Shuilu fahui (水陸法會) is a Buddhist rite for saving all sentient beings (pudu, 普度) with a complex layer of ritual activities incorporating elements of all schools of Chinese Buddhism, such as Tantric mantras, Tian Tai rituals of asking for forgiveness (chanfa, 懺法), and Pure Land reciting of Amitābha’s name. The ritual can be dated to the Tang Dynasty (c. 670–673 CE) and has been one of the most spectacular and popular rituals in Chinese Buddhism. Shuilu fahui is still performed in China, Hong Kong, Taiwan and Singapore, and continues to be very popular amongst such Chinese communities. This study is an aid to understanding how Chinese Buddhism is practised by monks and nuns in Hong Kong, and how they interact with lay Buddhists through Shuilu fahui. This rite constructs and represents a unified religious world that contains many important and profound religious meanings, and it continuous to ­develop in order to accommodate the various demands of people in Hong Kong.
Posted: 2008-05-18More...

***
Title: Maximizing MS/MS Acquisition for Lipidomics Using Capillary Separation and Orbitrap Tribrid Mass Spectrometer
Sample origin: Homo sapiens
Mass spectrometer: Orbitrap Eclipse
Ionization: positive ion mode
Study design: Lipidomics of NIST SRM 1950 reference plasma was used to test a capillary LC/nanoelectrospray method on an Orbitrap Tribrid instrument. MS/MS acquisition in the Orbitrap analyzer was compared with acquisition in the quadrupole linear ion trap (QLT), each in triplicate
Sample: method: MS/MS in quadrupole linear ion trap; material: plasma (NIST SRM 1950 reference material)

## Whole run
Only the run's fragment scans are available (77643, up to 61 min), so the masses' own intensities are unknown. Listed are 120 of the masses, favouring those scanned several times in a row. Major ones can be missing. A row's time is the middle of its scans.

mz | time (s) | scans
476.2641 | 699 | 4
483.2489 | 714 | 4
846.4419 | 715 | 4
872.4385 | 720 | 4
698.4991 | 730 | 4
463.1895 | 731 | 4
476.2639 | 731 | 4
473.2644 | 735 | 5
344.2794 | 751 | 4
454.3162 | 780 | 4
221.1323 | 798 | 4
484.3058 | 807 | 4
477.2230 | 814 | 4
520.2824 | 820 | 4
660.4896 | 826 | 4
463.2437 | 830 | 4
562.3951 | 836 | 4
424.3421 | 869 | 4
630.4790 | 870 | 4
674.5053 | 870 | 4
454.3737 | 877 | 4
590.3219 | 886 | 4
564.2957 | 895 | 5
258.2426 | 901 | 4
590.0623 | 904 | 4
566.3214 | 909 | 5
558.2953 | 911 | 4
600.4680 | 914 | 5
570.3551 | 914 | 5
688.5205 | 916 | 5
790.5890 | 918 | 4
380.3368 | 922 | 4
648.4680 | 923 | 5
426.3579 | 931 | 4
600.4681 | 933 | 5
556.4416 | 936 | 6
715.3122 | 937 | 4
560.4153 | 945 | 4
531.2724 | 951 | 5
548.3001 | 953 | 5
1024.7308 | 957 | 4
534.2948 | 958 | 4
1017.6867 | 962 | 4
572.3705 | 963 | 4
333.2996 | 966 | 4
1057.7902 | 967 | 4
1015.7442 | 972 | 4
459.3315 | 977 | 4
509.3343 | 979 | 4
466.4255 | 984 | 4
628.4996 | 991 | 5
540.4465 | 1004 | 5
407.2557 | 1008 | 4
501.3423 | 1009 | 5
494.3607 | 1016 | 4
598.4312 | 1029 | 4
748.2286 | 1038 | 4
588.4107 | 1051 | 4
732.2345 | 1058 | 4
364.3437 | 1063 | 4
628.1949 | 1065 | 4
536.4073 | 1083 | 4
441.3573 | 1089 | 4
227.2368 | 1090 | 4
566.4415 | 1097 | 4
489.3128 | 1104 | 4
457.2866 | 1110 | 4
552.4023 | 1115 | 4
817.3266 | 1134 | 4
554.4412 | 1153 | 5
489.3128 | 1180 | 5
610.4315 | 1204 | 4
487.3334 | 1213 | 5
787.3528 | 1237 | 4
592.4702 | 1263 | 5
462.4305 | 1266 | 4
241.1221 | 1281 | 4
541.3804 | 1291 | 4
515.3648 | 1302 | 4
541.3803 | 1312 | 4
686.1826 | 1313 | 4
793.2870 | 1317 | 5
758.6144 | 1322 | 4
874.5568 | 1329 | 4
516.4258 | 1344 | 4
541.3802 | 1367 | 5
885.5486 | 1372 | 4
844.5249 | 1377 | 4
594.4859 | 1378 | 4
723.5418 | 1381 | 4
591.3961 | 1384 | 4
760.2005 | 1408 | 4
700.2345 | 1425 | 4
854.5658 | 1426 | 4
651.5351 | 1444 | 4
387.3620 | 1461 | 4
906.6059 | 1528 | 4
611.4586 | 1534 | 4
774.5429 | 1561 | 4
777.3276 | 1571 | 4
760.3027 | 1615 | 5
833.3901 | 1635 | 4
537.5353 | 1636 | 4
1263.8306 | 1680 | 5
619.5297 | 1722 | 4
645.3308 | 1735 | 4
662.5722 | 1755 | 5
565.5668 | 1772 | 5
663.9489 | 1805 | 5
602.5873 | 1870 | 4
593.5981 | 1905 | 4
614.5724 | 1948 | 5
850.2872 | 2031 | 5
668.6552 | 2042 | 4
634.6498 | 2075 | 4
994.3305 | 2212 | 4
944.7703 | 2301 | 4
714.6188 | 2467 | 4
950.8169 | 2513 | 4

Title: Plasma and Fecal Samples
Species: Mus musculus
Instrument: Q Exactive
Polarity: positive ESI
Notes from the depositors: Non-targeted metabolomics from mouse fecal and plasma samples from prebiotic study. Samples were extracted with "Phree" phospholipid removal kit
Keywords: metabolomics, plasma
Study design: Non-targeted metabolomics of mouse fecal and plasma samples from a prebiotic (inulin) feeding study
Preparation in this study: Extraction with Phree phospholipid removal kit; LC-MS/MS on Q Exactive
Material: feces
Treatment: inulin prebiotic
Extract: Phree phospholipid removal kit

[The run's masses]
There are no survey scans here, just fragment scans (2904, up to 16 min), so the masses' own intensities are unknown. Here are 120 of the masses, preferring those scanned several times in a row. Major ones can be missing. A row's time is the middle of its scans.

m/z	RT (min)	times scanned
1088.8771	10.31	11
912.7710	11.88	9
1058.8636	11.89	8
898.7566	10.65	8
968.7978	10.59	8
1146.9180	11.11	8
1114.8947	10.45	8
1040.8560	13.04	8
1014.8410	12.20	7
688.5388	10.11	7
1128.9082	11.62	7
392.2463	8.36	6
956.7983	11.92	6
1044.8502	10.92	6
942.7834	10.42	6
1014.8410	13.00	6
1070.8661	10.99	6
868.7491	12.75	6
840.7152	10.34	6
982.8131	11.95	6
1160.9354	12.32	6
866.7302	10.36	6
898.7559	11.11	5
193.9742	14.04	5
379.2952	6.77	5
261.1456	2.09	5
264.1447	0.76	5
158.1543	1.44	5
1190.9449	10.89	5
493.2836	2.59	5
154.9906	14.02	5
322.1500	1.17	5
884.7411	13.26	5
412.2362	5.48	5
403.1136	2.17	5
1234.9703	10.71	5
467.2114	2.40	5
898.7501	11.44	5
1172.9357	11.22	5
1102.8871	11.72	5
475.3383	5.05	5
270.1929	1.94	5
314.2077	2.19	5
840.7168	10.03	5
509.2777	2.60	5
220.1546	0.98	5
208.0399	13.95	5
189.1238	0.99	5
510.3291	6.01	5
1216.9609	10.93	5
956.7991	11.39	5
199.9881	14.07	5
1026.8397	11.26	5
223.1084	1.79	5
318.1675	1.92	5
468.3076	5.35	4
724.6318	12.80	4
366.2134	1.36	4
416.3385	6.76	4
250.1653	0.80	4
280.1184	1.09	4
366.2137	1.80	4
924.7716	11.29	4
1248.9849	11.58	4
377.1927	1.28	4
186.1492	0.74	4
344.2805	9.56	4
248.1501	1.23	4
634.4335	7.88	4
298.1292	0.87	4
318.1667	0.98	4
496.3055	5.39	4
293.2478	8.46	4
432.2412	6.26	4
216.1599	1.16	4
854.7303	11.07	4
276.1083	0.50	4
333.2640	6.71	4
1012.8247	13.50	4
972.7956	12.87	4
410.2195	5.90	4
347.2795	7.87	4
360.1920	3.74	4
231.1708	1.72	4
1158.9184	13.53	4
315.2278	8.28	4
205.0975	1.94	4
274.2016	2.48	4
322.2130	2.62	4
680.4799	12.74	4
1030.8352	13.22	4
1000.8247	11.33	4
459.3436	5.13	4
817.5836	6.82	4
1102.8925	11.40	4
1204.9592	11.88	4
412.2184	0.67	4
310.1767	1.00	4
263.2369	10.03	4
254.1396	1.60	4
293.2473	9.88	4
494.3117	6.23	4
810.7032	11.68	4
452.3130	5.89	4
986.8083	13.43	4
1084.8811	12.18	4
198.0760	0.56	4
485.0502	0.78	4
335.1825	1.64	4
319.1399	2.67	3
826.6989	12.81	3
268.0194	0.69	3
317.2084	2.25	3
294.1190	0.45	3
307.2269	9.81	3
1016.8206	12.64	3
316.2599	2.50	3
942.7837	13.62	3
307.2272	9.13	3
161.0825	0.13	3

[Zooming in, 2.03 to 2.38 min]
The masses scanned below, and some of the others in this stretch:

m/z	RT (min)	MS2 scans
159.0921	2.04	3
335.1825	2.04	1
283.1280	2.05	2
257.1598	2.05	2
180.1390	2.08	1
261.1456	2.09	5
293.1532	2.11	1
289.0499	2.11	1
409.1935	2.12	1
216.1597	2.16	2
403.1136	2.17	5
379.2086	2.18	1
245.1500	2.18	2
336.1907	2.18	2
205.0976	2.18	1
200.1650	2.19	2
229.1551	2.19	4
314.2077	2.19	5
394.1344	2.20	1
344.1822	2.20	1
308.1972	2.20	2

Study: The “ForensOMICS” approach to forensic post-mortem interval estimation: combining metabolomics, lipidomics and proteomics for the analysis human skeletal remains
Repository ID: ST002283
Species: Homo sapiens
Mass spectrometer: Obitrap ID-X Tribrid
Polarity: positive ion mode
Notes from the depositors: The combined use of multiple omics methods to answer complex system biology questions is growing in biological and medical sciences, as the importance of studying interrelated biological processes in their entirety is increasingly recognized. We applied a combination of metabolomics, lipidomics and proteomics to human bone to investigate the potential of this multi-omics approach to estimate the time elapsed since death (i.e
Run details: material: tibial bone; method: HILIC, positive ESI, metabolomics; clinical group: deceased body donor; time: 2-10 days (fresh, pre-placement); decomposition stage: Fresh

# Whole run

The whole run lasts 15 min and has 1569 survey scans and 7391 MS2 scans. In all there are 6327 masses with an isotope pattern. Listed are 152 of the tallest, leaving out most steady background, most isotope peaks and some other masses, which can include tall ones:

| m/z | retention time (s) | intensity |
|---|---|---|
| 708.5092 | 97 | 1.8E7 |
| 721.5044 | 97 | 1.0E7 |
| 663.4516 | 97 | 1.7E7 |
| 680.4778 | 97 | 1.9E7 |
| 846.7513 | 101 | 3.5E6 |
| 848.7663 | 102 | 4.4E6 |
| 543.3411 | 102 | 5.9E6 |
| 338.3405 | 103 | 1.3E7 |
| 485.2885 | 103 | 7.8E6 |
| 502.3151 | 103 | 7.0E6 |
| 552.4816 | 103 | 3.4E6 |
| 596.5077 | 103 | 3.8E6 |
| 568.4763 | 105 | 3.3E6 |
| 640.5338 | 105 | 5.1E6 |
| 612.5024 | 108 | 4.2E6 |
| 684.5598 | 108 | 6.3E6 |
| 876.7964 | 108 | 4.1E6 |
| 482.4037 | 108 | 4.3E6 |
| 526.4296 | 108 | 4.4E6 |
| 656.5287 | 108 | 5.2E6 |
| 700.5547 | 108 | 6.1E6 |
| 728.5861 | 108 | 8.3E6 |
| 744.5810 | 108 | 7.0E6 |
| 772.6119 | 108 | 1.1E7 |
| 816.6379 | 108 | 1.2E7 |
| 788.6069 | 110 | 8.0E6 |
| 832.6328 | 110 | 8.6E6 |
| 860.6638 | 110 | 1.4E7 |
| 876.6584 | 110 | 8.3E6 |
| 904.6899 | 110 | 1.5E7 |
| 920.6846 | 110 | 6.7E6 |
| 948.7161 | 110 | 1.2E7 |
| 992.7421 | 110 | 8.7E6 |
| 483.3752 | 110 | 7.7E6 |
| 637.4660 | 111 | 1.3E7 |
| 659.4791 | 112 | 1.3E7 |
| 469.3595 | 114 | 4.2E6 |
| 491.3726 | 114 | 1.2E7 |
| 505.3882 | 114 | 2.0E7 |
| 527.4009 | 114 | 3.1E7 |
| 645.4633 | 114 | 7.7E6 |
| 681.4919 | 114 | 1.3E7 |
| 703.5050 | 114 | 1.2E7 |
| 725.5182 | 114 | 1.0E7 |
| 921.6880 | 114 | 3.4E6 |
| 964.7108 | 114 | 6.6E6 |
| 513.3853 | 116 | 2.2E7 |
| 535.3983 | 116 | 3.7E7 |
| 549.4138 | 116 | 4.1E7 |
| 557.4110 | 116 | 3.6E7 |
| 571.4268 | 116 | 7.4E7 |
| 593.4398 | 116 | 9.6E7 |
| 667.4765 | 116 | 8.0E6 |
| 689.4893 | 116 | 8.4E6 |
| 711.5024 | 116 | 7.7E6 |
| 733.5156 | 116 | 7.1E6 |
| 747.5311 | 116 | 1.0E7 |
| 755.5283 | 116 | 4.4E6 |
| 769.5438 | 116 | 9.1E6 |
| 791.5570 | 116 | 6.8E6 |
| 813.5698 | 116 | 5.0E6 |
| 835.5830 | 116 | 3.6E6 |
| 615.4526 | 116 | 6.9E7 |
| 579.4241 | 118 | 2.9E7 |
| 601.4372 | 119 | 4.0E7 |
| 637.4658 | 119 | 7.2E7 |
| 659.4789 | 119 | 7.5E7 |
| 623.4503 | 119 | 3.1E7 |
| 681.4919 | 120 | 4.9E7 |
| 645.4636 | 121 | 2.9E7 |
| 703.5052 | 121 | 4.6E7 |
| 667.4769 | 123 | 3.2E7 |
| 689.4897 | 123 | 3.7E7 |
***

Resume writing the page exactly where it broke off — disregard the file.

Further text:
Mindfulness in Schools: Learning Lessons from the Adults, Secular and Buddhist

This paper explores the adult mindfulness landscape, secular and Buddhist, in order to inform an approach to the teaching of mindfulness in secondary schools. The Introduction explains the background to the project and the significant overlap between secular and Buddhist practices. I explain what mindfulness is and highlight a number of important practical differences between the teaching of mindfulness in the adult world and in schools. ‘Balancing Calm and Insight’ looks at mindfulness through a lens infrequently explored in the therapeutic literature, and suggests that a slight shift in the centre of gravity towards Calm might be appropriate. ‘Defining Objectives’ considers how difficult it is to clearly articulate the objective of mindfulness in schools given a new context in which it functions as neither clinical application nor spiritual practice. A range of alternatives is considered. ‘Building a Scaffolding’ explains the importance of context in both Buddhist and secular practice. To succeed, mindfulness should be nested within a broader framework of understanding, or what Kabat-Zinn calls a ‘scaffolding’. I suggest that perhaps the best ‘scaffolding’ for mindfulness in schools is its sense of possibility. ‘Ethics and Community’ describes how ethics are more important in secular mindfulness than they at first appear. The shape ethics might take in a school context is considered, then an assessment of the role of the teacher and what equivalent there might be for what Buddhists call saṅgha, or Community.